In an email to CNN, the FDA spokesman explained that they did not include data on infection since they had only received and reviewed the preprint a day prior to their advisory committee meeting. To ensure accuracy of information discussed at such meetings, he noted that generally the agency only discusses data it has been able to substantively review.
Consequently, while the FDA could assess the data involving immunogenicity, safety, and reactogenicity from this study, they were unable to inspect any infection-related information.
Dr. Stanley Perlman, a VRBPAC member and professor of microbiology and immunology from the University of Iowa, made note that if these data go missing then it could result in public distrust with the healthcare system as a whole.
At the conclusion of their discussion, the VRBPAC committee voted 19-2 in favor of utilizing the mRNA from Omicron variant to develop bivalent COVID-19 vaccines for booster shots.
Importantly, at the time of the FDA committee meeting, BA.1 strain of Omicron variant was no longer a major force.
Although the presentation mentioned data on bivalent boosters formed with BA.1 and Wuhan mRNA components, booster shots that eventually received an FDA-emergency approval were made up of BA.4 and a different component -BA.5- instead of BA.1
Not a single one of the presentations concerning Moderna boosters featured clinical information on any person who had received BA.4/BA.5 bivalent booster shots.
On September 1, 2022, Moderna staff member Dr. Jacqueline Miller gave a presentation to the Advisory Committee on Immunization Practices (ACIP) which omitted data regarding infection rates in her document.
After several hours of deliberation at the CDC meeting, voting member of the ACIP Dr. Sybil Cineas questioned whether there were any data showing breakthrough infections between two experimental groups.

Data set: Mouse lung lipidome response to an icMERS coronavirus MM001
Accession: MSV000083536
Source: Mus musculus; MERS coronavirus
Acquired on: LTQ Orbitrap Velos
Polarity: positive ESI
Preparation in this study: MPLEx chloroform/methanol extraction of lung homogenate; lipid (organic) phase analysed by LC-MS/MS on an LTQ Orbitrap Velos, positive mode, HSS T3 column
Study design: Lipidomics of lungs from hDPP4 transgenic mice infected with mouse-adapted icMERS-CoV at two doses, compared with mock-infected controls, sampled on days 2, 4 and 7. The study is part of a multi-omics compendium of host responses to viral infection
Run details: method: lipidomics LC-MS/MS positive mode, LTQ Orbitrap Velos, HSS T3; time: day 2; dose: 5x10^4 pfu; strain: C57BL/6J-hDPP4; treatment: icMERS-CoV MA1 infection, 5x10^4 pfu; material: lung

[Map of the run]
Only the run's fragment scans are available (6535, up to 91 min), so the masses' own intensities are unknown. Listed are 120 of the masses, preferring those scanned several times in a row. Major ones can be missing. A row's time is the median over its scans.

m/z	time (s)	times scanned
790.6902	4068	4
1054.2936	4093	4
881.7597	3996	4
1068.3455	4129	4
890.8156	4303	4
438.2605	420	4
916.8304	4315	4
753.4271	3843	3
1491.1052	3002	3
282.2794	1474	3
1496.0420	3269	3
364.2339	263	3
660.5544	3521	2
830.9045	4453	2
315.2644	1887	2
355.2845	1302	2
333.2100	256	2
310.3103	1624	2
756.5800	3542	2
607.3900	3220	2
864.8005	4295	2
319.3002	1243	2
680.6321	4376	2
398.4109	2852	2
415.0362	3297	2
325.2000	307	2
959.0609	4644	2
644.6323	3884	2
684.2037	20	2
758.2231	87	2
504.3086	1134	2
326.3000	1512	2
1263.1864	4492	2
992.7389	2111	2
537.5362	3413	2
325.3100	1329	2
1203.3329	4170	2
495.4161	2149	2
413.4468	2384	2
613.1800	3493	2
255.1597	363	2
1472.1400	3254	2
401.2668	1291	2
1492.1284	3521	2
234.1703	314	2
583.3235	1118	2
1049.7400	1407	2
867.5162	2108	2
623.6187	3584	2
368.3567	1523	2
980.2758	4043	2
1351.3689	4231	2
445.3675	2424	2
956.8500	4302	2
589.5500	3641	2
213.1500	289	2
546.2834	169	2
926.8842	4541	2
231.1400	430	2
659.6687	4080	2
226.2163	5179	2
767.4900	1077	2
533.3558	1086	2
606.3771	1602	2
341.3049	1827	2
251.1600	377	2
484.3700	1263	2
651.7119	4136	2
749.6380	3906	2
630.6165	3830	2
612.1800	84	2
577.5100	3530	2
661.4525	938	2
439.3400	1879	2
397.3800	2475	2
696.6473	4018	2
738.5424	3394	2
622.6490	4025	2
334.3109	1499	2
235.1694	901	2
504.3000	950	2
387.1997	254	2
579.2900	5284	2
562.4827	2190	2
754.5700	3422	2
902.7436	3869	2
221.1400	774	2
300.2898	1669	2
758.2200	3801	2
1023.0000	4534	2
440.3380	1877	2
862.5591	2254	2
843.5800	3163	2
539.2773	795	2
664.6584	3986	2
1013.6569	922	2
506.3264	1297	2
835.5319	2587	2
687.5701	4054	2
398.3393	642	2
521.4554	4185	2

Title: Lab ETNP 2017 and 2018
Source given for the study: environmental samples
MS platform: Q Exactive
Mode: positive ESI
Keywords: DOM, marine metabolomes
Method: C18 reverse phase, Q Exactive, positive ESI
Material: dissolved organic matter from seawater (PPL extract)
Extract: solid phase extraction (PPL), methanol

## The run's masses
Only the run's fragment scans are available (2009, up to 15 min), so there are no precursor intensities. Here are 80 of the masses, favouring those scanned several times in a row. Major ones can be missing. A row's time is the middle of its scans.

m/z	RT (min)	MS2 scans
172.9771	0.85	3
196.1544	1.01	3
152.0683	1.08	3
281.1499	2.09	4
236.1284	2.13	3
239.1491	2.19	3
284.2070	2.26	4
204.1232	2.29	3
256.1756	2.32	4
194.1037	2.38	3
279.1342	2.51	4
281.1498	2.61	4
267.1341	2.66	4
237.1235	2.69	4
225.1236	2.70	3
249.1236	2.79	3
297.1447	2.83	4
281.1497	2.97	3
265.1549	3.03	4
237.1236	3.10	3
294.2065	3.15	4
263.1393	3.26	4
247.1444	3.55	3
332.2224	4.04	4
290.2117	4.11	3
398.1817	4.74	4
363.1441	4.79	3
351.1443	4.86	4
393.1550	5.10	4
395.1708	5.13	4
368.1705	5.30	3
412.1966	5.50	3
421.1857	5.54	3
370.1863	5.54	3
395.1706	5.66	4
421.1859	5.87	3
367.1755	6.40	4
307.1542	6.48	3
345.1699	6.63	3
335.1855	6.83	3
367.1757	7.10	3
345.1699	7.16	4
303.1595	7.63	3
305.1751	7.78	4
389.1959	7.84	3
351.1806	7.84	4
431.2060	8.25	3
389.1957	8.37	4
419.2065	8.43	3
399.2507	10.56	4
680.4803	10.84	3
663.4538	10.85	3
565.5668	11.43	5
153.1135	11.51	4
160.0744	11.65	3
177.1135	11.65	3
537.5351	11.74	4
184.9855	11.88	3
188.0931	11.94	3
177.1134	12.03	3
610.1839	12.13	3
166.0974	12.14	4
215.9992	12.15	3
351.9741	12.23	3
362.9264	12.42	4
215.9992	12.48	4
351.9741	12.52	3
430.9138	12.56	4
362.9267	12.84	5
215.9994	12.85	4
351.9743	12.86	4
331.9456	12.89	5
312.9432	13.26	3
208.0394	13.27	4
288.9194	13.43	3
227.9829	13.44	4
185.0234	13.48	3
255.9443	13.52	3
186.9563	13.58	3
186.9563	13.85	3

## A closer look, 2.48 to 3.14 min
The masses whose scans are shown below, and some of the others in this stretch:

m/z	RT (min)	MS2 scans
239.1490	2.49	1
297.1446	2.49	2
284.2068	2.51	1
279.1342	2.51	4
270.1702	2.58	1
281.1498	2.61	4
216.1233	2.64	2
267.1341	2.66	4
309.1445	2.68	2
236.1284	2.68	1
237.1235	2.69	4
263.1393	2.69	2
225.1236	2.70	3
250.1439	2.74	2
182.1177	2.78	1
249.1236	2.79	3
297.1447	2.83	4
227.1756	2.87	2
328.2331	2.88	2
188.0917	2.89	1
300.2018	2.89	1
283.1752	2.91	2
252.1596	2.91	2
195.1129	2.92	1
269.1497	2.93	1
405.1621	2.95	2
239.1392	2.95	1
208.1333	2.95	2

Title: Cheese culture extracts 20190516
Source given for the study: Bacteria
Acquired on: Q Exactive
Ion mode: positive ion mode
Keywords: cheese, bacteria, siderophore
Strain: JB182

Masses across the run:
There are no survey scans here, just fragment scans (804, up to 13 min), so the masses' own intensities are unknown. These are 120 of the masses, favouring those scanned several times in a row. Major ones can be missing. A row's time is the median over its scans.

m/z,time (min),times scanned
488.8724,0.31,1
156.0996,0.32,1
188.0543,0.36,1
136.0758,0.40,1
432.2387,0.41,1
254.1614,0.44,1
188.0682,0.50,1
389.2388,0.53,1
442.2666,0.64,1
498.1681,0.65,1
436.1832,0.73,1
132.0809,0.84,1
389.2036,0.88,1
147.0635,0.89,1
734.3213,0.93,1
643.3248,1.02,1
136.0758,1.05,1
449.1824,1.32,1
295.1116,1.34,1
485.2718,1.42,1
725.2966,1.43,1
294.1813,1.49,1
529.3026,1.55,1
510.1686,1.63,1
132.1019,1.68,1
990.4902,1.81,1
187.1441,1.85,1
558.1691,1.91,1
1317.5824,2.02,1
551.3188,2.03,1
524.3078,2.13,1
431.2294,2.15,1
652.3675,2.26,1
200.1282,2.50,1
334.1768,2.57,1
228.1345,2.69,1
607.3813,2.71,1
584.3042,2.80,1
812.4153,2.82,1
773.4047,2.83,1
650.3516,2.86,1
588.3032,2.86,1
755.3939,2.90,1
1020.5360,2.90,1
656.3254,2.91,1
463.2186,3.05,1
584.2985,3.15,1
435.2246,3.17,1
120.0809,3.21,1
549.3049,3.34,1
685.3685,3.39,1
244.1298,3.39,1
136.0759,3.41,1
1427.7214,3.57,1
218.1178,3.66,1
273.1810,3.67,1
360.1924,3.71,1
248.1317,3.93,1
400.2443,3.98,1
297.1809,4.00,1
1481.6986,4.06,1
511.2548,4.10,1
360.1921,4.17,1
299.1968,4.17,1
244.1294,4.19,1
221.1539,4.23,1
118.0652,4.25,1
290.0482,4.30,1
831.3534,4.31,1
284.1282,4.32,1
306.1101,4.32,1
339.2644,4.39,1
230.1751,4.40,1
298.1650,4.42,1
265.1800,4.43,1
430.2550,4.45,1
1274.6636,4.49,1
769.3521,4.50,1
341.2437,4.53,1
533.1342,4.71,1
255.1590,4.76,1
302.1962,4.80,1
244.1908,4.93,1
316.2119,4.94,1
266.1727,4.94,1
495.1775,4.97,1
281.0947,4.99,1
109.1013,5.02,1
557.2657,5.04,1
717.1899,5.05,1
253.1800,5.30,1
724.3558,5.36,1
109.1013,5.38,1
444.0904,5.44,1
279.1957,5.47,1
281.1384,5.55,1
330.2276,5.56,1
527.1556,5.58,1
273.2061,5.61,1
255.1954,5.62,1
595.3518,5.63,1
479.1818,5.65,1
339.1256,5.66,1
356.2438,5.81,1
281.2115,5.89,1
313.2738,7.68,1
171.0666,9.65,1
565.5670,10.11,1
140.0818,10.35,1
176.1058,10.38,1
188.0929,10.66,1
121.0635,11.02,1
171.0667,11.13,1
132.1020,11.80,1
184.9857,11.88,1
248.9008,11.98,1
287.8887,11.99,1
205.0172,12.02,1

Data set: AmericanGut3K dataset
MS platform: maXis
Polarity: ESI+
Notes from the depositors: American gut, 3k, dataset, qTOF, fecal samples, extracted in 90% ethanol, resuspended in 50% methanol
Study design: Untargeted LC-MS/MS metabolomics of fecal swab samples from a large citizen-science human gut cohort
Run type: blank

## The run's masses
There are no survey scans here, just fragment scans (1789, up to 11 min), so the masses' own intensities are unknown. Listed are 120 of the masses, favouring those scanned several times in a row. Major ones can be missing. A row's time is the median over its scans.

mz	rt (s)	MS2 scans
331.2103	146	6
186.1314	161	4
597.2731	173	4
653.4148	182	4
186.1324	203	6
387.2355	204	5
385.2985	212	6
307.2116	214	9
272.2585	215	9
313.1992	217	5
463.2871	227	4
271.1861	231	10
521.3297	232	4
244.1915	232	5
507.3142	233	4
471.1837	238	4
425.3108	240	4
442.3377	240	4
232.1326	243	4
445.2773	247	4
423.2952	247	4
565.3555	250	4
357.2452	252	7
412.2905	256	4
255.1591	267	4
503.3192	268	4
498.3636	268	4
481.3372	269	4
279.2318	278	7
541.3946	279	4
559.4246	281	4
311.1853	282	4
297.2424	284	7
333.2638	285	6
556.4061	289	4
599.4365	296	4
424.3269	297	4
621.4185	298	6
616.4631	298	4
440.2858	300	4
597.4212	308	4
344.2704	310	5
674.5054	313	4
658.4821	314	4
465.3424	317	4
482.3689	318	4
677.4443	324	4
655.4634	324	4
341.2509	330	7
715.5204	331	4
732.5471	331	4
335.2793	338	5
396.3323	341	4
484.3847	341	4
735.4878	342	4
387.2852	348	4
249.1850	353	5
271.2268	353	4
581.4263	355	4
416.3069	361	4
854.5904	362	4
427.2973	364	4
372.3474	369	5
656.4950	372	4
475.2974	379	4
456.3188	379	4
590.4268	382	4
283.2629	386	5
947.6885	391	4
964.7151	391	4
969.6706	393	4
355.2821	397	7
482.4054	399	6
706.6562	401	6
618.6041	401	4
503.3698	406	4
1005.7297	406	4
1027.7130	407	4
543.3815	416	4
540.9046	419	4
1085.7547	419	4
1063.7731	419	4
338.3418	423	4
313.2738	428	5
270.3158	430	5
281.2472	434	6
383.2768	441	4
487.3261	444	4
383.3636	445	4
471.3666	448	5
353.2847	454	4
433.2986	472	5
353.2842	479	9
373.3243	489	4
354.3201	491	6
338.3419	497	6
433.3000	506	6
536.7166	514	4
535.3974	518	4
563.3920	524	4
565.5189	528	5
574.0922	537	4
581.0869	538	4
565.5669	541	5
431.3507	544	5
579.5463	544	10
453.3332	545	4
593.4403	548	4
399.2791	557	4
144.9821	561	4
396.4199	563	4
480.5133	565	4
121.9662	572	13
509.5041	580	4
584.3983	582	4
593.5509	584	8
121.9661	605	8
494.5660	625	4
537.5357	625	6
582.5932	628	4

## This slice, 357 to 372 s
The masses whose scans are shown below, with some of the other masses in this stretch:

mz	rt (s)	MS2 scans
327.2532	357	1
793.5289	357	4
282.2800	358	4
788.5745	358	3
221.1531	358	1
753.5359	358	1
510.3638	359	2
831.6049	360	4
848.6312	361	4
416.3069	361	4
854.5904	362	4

Miller reported that the infection rate among those who received the bivalent vaccine was 2.5%, and for individuals given monovalent, it was a mere 2.4%.
Despite neglecting to mention, the results showed that for those unexposed to the virus before being given either vaccine, 3.2% of bivalent recipients contracted an infection and 1.9% of monovalent participants were infected after receiving their respective injections.
In a decisive 13-1 vote, ACIP members voted to make Moderna's bivalent boosters available for adults aged 18 and over.
Dr. Cody Meissner, who is part of the VRBPAC and works as a professor in the division of infectious diseases and international health at Dartmouth Health Children’s, highlighted that the infection data did not stem from randomized or blinded studies.
This introduces the likelihood of bias in this study, as those given either bivalent or monovalent boosters weren't picked randomly. In addition to that, trial administrators knew which booster each participant got.
This not only reduces the confidence of the data on infection rates, but it can also undermine the accuracy of conclusions regarding immunogenicity, safety, and reactogenicity.
Dr. Robert Malone, an esteemed biochemist and creator of the mRNA platform, warned that immunogenicity data solely based on antibody levels are inadequate indicators for vaccine efficacy.
Although antibodies may decline over time, it does not indicate a lack of immunity. Unfortunately, the duration of protection that they offer is unidentified.
Additionally, it is yet unclear if the antibodies generated are neutralizing ones that can obstruct and counteract the virus as well as spike proteins or whether they may possibly impede the immune system from killing and subduing the virus – a situation referred to as antibody-dependent reinforcement.
Heightened Vigilance for Bivalent Vaccines